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India Vibrant History Represents Both Hindu And Mulsim Culture: Nobel laureate Amartya Sen

KOLKATA: The biggest crisis facing India at this juncture is “collapse of the nation”, Nobel laureate Amartya Sen said at the inauguration of the Amartya Sen Research Centre in Kolkata’s Salt Lake area.

What scared him most, Sen said, were the divisions he saw in the country right now. It was also “extraordinary” that colonial laws were being used to put people behind bars, he added without specifically mentioning the recent arrest of activist Teesta Setalvad by Gujarat police.

Mere tolerance would not be enough to counter all this, he said. “India has an inherent culture of being tolerant but the need of the hour is that Hindus and Muslims should work together,” the celebrated economist said, adding that the “majority was not the end of all”.

Sen’s comments follow a raging debate and violence in several states following two BJP leaders’ comments about Prophet Muhammad. It also comes a couple of days after a tailor was beheaded in Udaipur, allegedly for a social media post supporting the controversial comments.

Sen referred to the controversy, saying India was passing through “an extraordinary situation when derogatory remarks were being made about the Prophet”. BJP has expelled one of the politicians in connection with the remarks and suspended the other.

India was not a country representing only Hindu culture, Sen said, adding that Muslim culture was also part of the country’s vibrant history. “I don’t think Hindus as a group may be able to take credit for the Taj Mahal. Dara Shikoh,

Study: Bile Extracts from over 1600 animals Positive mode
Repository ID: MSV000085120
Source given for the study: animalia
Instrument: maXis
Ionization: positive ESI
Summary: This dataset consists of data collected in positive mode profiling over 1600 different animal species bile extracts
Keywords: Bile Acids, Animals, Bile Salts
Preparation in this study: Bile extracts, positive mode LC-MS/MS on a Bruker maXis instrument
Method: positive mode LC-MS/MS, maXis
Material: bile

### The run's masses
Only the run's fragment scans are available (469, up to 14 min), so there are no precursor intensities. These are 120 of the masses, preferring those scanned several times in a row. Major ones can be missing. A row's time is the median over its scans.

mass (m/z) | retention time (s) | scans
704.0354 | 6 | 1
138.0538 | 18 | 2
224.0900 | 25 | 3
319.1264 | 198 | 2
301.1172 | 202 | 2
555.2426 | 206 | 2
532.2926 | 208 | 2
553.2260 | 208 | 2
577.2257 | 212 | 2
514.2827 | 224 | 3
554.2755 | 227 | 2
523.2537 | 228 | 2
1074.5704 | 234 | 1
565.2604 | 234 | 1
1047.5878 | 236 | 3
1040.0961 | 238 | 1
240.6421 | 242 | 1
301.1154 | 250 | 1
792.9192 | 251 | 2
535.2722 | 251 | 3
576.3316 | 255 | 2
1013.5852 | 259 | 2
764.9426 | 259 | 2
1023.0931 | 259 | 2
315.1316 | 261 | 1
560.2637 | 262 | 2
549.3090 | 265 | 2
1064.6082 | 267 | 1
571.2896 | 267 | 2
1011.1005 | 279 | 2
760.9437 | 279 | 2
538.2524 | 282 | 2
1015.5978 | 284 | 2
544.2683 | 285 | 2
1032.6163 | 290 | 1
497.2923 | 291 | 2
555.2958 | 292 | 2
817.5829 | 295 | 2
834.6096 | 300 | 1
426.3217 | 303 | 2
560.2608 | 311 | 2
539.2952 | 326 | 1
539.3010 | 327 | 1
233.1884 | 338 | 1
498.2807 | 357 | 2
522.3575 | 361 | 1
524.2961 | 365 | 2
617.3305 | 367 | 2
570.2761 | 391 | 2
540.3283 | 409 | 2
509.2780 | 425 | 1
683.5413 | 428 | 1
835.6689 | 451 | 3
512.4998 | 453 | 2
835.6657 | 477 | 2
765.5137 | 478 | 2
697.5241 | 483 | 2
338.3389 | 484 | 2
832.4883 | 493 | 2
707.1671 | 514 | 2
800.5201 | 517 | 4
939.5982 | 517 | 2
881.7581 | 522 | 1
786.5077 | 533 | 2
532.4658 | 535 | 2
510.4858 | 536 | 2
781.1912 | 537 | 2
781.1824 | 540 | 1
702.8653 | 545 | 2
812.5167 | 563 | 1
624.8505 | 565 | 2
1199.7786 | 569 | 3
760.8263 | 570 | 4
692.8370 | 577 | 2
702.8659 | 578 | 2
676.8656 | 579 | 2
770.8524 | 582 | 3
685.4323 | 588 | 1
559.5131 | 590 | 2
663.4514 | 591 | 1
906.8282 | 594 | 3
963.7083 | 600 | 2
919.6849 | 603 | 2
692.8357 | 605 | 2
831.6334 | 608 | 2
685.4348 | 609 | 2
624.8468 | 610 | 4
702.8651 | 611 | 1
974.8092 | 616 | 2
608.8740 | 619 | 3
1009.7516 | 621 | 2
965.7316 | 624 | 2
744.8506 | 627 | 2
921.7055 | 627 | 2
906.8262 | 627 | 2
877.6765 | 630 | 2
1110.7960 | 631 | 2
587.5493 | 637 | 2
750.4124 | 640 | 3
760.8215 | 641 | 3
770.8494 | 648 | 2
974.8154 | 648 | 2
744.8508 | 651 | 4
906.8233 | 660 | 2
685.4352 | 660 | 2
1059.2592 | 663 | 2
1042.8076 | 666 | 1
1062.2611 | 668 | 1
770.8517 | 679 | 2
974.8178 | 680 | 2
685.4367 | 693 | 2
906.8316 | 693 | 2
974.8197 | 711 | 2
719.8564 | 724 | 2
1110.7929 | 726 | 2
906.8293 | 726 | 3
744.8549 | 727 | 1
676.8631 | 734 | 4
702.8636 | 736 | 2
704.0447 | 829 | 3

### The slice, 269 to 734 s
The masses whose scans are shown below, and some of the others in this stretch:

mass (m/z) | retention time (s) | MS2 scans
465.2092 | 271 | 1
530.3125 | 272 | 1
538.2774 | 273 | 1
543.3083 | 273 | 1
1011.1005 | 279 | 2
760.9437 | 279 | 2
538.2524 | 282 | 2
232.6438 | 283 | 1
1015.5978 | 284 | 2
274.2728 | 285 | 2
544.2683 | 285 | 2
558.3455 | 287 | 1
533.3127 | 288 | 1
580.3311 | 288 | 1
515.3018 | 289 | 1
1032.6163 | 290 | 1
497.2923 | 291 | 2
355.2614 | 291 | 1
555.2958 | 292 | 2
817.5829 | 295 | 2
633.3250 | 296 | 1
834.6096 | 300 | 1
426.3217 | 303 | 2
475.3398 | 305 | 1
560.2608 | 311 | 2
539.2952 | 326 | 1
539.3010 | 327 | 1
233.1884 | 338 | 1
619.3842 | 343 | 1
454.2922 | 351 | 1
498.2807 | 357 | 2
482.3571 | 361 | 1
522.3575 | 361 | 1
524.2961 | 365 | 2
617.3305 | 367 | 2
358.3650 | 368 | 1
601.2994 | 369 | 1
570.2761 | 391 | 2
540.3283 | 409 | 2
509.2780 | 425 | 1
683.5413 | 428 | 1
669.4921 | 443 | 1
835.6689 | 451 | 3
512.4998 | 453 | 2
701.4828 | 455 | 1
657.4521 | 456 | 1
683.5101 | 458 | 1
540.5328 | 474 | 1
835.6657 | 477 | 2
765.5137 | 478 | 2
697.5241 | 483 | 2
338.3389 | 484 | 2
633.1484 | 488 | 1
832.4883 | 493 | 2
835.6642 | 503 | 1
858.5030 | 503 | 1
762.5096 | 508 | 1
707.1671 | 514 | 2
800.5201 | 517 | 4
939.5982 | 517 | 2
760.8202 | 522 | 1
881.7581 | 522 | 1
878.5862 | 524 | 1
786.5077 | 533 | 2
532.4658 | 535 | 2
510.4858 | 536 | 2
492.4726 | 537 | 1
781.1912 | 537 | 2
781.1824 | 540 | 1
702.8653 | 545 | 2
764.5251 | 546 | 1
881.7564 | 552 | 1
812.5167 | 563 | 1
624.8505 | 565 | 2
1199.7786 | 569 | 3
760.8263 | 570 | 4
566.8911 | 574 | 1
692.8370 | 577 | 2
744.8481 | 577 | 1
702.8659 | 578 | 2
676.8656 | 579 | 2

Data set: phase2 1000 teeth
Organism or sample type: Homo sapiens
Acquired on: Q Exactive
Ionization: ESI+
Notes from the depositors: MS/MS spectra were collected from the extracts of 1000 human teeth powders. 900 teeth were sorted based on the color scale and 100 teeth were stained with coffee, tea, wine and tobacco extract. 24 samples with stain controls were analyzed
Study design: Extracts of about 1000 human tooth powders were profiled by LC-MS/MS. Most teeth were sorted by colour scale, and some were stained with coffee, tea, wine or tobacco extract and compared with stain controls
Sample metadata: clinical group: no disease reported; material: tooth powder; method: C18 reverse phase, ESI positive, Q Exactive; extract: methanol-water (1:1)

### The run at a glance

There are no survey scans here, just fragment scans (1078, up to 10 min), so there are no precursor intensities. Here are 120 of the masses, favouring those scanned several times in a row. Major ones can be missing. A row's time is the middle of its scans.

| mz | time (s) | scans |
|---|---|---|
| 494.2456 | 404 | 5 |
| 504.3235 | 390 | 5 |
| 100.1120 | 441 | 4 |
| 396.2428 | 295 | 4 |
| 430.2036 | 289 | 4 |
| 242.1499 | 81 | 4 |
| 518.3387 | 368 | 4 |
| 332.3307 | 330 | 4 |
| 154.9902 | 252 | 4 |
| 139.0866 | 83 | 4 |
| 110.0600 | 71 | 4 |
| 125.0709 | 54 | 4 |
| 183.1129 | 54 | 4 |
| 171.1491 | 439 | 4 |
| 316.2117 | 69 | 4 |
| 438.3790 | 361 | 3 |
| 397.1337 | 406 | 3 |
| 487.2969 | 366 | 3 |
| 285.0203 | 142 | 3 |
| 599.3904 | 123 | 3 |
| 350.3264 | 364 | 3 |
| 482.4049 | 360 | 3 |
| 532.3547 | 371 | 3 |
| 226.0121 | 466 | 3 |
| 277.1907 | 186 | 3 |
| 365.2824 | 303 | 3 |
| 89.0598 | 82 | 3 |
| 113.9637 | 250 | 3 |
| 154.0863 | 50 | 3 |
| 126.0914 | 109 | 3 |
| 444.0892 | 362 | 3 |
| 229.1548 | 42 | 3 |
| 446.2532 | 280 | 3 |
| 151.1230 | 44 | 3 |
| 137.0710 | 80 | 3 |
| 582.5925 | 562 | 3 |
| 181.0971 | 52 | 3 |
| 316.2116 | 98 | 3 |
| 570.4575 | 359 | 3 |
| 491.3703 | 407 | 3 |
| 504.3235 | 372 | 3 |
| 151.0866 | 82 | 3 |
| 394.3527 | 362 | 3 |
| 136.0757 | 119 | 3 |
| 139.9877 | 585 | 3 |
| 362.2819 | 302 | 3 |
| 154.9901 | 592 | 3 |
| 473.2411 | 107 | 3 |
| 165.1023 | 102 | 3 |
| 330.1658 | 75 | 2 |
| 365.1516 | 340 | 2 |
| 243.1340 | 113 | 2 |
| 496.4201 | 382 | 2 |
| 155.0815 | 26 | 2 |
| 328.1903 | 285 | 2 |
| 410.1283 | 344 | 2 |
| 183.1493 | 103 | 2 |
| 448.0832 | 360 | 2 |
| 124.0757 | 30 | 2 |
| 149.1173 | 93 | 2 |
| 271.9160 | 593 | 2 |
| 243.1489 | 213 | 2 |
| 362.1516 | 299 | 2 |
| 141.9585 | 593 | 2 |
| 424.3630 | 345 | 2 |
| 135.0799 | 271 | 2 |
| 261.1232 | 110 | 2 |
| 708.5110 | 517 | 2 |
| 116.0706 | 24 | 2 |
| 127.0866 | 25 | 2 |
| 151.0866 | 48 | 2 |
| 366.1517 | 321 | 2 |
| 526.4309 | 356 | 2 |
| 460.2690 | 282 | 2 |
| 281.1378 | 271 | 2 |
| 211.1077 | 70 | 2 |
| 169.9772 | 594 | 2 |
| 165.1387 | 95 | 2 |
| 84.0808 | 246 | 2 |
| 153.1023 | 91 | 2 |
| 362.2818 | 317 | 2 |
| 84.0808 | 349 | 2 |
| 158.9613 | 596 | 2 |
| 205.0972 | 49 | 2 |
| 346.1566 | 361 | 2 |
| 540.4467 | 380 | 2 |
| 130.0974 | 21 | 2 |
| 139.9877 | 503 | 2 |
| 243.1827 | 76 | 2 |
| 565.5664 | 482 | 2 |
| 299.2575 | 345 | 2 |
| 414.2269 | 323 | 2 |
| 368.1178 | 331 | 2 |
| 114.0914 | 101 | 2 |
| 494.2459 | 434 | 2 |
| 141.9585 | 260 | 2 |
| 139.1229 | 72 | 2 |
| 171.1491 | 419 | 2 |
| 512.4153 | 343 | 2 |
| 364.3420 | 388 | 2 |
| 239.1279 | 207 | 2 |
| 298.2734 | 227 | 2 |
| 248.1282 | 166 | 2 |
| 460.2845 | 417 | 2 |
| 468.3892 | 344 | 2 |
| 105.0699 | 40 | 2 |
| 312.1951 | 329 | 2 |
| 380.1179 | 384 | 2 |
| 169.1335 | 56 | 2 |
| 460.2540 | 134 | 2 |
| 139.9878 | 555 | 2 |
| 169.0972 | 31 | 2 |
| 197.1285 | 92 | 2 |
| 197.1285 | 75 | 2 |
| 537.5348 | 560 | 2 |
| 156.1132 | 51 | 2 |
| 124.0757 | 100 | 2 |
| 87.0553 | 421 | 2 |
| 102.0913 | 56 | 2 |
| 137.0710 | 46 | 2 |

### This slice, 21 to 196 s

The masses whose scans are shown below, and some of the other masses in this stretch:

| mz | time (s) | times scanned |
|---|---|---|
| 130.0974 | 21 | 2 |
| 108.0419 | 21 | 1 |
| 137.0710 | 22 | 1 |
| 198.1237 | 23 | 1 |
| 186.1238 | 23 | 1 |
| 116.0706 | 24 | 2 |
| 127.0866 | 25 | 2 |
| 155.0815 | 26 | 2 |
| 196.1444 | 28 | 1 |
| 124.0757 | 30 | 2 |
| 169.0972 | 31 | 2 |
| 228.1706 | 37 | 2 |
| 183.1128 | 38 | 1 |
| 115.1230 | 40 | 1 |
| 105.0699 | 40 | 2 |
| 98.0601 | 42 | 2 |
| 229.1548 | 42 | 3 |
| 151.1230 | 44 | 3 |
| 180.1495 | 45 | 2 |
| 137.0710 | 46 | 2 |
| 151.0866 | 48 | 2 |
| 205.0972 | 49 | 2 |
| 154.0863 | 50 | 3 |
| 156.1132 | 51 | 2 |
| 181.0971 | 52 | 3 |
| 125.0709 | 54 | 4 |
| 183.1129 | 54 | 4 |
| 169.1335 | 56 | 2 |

Shah Jahan’s eldest son, translated 50 Upanishads from the original Sanskrit to Persian and this enabled the world to know about Hindu scriptures, Hindu culture and Hindu traditions.

The ragas and music by Ravi Shankar and Ali Akbar Khan are also evidence of people of different religions collaborating to create magic. Such collaborative work is necessary in today’s India where (only) speaking of tolerance will not address the dangers of fragmentation,” Sen explained.

India had an inherent culture of tolerance because “Jews, Christians and Parsis had lived with us for ages”, he added.

Sen also highlighted the important role of the judiciary in a democracy. “The Indian judiciary often overlooks the dangers of fragmentation, which is scary. For a secure future, there needs to be a balance between the judiciary, the legislature and the bureaucracy, which is missing in India.

It is extraordinary that colonial laws are being used to put people behind bars,” the economist said. Sen’s speech also alluded to the recent debate on rewriting and erasure of history. History was about truths and facts, he said. “We, as citizens, have to take the risk and fight to safeguard our nation’s shared history and truths,” he added.